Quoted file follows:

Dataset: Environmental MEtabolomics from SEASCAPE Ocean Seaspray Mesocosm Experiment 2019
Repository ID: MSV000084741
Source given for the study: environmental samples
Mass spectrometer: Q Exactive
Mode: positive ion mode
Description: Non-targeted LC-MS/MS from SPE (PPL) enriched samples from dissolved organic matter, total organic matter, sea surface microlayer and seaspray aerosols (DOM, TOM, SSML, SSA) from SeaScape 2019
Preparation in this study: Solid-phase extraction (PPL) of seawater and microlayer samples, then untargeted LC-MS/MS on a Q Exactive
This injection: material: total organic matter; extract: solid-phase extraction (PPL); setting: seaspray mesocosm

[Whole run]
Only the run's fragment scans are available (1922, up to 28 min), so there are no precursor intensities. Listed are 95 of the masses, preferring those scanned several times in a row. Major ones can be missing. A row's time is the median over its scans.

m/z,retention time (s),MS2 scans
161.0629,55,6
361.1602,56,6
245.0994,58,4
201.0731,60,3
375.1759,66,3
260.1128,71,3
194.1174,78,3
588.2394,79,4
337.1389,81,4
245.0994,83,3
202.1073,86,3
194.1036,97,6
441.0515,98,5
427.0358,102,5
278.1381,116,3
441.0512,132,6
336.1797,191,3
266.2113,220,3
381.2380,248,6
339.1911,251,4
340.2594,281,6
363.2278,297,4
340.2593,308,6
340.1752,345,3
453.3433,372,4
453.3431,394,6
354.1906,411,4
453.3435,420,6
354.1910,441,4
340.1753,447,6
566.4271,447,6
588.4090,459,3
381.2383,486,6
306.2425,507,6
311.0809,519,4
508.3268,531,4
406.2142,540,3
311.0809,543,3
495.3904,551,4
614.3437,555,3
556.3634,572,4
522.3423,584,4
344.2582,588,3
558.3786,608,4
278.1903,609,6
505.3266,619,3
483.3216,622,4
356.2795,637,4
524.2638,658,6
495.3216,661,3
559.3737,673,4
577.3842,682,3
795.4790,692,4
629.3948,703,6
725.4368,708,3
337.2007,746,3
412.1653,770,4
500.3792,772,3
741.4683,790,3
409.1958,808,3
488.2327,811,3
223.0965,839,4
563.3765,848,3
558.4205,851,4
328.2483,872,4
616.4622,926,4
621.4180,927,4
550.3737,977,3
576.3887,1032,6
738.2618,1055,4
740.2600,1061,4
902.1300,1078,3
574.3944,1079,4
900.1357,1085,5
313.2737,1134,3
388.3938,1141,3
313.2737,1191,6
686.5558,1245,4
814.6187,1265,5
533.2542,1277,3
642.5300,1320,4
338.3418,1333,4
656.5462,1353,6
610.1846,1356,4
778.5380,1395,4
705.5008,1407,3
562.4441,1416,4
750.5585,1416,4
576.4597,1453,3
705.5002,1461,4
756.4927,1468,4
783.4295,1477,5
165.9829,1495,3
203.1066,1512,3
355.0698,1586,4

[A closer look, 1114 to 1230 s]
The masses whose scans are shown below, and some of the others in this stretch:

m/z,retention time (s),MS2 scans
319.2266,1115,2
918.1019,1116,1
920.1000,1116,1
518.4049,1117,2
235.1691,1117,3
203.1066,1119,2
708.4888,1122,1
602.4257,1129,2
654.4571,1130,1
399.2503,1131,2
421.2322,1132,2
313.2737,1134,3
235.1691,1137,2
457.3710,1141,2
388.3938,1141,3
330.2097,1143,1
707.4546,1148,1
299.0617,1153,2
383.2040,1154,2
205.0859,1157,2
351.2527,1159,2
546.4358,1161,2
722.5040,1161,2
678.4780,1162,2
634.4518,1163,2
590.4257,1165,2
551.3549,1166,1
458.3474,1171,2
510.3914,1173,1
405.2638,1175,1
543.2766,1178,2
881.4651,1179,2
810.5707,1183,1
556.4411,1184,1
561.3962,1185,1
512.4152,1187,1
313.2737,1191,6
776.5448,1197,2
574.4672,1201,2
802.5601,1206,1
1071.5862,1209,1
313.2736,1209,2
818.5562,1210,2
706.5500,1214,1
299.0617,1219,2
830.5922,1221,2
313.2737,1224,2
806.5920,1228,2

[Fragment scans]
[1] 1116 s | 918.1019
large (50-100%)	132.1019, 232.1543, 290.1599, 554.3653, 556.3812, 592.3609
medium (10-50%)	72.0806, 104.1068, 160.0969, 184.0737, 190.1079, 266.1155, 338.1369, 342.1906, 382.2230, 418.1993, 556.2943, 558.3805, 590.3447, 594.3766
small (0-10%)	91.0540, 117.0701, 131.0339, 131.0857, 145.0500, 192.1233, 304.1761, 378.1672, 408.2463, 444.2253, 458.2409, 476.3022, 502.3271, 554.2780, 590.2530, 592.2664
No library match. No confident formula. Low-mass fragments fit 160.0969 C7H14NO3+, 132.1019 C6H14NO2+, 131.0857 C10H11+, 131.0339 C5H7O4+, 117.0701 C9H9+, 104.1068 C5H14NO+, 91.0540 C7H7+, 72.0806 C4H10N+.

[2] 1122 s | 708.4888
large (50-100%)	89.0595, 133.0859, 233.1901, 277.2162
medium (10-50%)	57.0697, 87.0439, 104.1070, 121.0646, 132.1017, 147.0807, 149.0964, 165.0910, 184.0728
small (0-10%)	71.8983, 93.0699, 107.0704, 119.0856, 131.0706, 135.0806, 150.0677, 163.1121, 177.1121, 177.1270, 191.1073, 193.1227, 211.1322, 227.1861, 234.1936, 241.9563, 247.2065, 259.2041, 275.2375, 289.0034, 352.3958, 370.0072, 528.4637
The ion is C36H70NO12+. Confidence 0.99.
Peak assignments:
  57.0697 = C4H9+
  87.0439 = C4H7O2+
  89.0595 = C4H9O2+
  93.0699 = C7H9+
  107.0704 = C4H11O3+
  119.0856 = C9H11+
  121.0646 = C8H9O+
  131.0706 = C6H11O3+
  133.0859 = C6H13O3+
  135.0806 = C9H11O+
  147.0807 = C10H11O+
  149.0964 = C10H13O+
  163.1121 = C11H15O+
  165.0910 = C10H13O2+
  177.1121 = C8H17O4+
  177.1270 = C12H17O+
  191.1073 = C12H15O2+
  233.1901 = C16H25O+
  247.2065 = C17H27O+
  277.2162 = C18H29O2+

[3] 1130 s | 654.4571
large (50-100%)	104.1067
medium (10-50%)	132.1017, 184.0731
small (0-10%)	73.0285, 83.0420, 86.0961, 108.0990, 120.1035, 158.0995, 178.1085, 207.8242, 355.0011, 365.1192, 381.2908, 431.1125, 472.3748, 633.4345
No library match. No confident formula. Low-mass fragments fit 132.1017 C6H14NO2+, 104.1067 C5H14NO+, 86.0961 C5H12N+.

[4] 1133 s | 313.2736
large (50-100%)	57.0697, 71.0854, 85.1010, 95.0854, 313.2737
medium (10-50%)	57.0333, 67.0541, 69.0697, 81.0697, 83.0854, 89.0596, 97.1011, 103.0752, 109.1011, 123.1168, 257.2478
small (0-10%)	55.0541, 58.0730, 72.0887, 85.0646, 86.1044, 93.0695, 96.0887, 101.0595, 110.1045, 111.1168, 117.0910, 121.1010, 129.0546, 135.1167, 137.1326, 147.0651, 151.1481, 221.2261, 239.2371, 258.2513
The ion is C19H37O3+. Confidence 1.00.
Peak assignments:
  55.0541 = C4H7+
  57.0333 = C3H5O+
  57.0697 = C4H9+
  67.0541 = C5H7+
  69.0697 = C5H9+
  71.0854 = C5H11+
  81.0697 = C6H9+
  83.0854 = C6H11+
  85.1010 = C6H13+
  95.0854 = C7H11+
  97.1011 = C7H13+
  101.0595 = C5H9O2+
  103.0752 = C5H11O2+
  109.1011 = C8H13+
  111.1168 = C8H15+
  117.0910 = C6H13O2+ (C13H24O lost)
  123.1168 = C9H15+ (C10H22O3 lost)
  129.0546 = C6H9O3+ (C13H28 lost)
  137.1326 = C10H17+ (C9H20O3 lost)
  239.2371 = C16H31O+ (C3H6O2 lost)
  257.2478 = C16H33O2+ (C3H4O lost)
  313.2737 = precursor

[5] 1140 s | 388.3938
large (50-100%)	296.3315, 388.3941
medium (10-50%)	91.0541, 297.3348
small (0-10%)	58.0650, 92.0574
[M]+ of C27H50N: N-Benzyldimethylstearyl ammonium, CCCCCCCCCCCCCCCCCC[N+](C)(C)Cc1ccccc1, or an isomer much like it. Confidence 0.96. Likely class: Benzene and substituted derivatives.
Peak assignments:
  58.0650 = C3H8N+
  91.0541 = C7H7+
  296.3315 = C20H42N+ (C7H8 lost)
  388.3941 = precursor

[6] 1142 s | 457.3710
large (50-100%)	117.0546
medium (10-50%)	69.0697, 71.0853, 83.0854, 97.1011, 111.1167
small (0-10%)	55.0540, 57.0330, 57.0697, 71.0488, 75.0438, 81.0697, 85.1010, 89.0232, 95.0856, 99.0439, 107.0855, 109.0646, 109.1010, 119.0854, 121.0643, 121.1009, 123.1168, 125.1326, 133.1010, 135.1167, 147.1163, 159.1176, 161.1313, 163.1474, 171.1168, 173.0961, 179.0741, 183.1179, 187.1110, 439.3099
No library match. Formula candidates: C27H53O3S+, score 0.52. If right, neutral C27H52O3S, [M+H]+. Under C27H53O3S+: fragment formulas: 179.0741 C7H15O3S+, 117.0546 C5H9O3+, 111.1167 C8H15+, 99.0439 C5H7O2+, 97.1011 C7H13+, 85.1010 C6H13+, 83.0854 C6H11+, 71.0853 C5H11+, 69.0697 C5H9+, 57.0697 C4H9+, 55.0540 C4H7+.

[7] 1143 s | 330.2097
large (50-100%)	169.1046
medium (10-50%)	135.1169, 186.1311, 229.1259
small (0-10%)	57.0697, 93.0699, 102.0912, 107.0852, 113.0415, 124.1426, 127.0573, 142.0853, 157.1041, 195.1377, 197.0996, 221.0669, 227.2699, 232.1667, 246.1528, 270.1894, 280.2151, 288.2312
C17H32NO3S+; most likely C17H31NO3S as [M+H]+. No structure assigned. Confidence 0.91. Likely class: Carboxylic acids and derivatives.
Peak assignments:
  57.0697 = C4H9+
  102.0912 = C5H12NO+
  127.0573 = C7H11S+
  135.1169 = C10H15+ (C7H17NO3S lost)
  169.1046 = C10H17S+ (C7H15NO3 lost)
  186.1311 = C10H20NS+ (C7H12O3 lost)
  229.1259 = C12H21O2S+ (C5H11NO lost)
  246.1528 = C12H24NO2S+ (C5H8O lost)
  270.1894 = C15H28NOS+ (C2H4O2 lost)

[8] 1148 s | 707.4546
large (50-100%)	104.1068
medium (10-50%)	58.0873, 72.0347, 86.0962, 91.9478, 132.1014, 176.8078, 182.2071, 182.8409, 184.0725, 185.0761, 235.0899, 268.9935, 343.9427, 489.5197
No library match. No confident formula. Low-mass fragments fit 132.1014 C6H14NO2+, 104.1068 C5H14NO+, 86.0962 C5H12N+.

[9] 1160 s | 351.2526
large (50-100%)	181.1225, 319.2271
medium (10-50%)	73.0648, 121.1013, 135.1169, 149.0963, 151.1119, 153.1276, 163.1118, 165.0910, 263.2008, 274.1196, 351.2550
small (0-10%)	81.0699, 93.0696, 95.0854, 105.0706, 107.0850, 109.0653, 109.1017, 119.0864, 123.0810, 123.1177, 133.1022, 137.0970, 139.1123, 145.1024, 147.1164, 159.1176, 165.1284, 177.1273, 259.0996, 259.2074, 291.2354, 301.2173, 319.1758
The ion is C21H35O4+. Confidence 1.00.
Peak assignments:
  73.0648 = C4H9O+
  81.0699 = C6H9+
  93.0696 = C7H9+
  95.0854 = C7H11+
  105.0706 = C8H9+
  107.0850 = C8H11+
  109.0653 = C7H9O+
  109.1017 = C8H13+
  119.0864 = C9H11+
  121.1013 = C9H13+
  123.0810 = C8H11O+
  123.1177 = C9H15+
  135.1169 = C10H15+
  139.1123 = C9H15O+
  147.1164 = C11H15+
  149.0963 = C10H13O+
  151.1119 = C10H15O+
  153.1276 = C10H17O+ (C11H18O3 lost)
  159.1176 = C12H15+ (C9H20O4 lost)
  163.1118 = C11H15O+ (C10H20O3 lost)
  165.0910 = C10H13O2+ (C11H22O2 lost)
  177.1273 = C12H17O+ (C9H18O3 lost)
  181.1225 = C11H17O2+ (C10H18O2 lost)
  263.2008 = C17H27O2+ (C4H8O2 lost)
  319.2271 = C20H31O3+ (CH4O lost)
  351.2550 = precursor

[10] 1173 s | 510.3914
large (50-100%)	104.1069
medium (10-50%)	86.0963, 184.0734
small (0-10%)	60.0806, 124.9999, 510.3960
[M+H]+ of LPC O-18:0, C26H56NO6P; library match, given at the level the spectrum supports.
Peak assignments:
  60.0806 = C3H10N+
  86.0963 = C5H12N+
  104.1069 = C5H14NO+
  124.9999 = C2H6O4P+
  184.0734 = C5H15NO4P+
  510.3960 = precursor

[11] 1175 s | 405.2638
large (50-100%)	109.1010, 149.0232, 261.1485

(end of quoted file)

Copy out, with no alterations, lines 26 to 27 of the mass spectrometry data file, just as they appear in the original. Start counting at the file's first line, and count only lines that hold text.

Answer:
278.1381,116,3
441.0512,132,6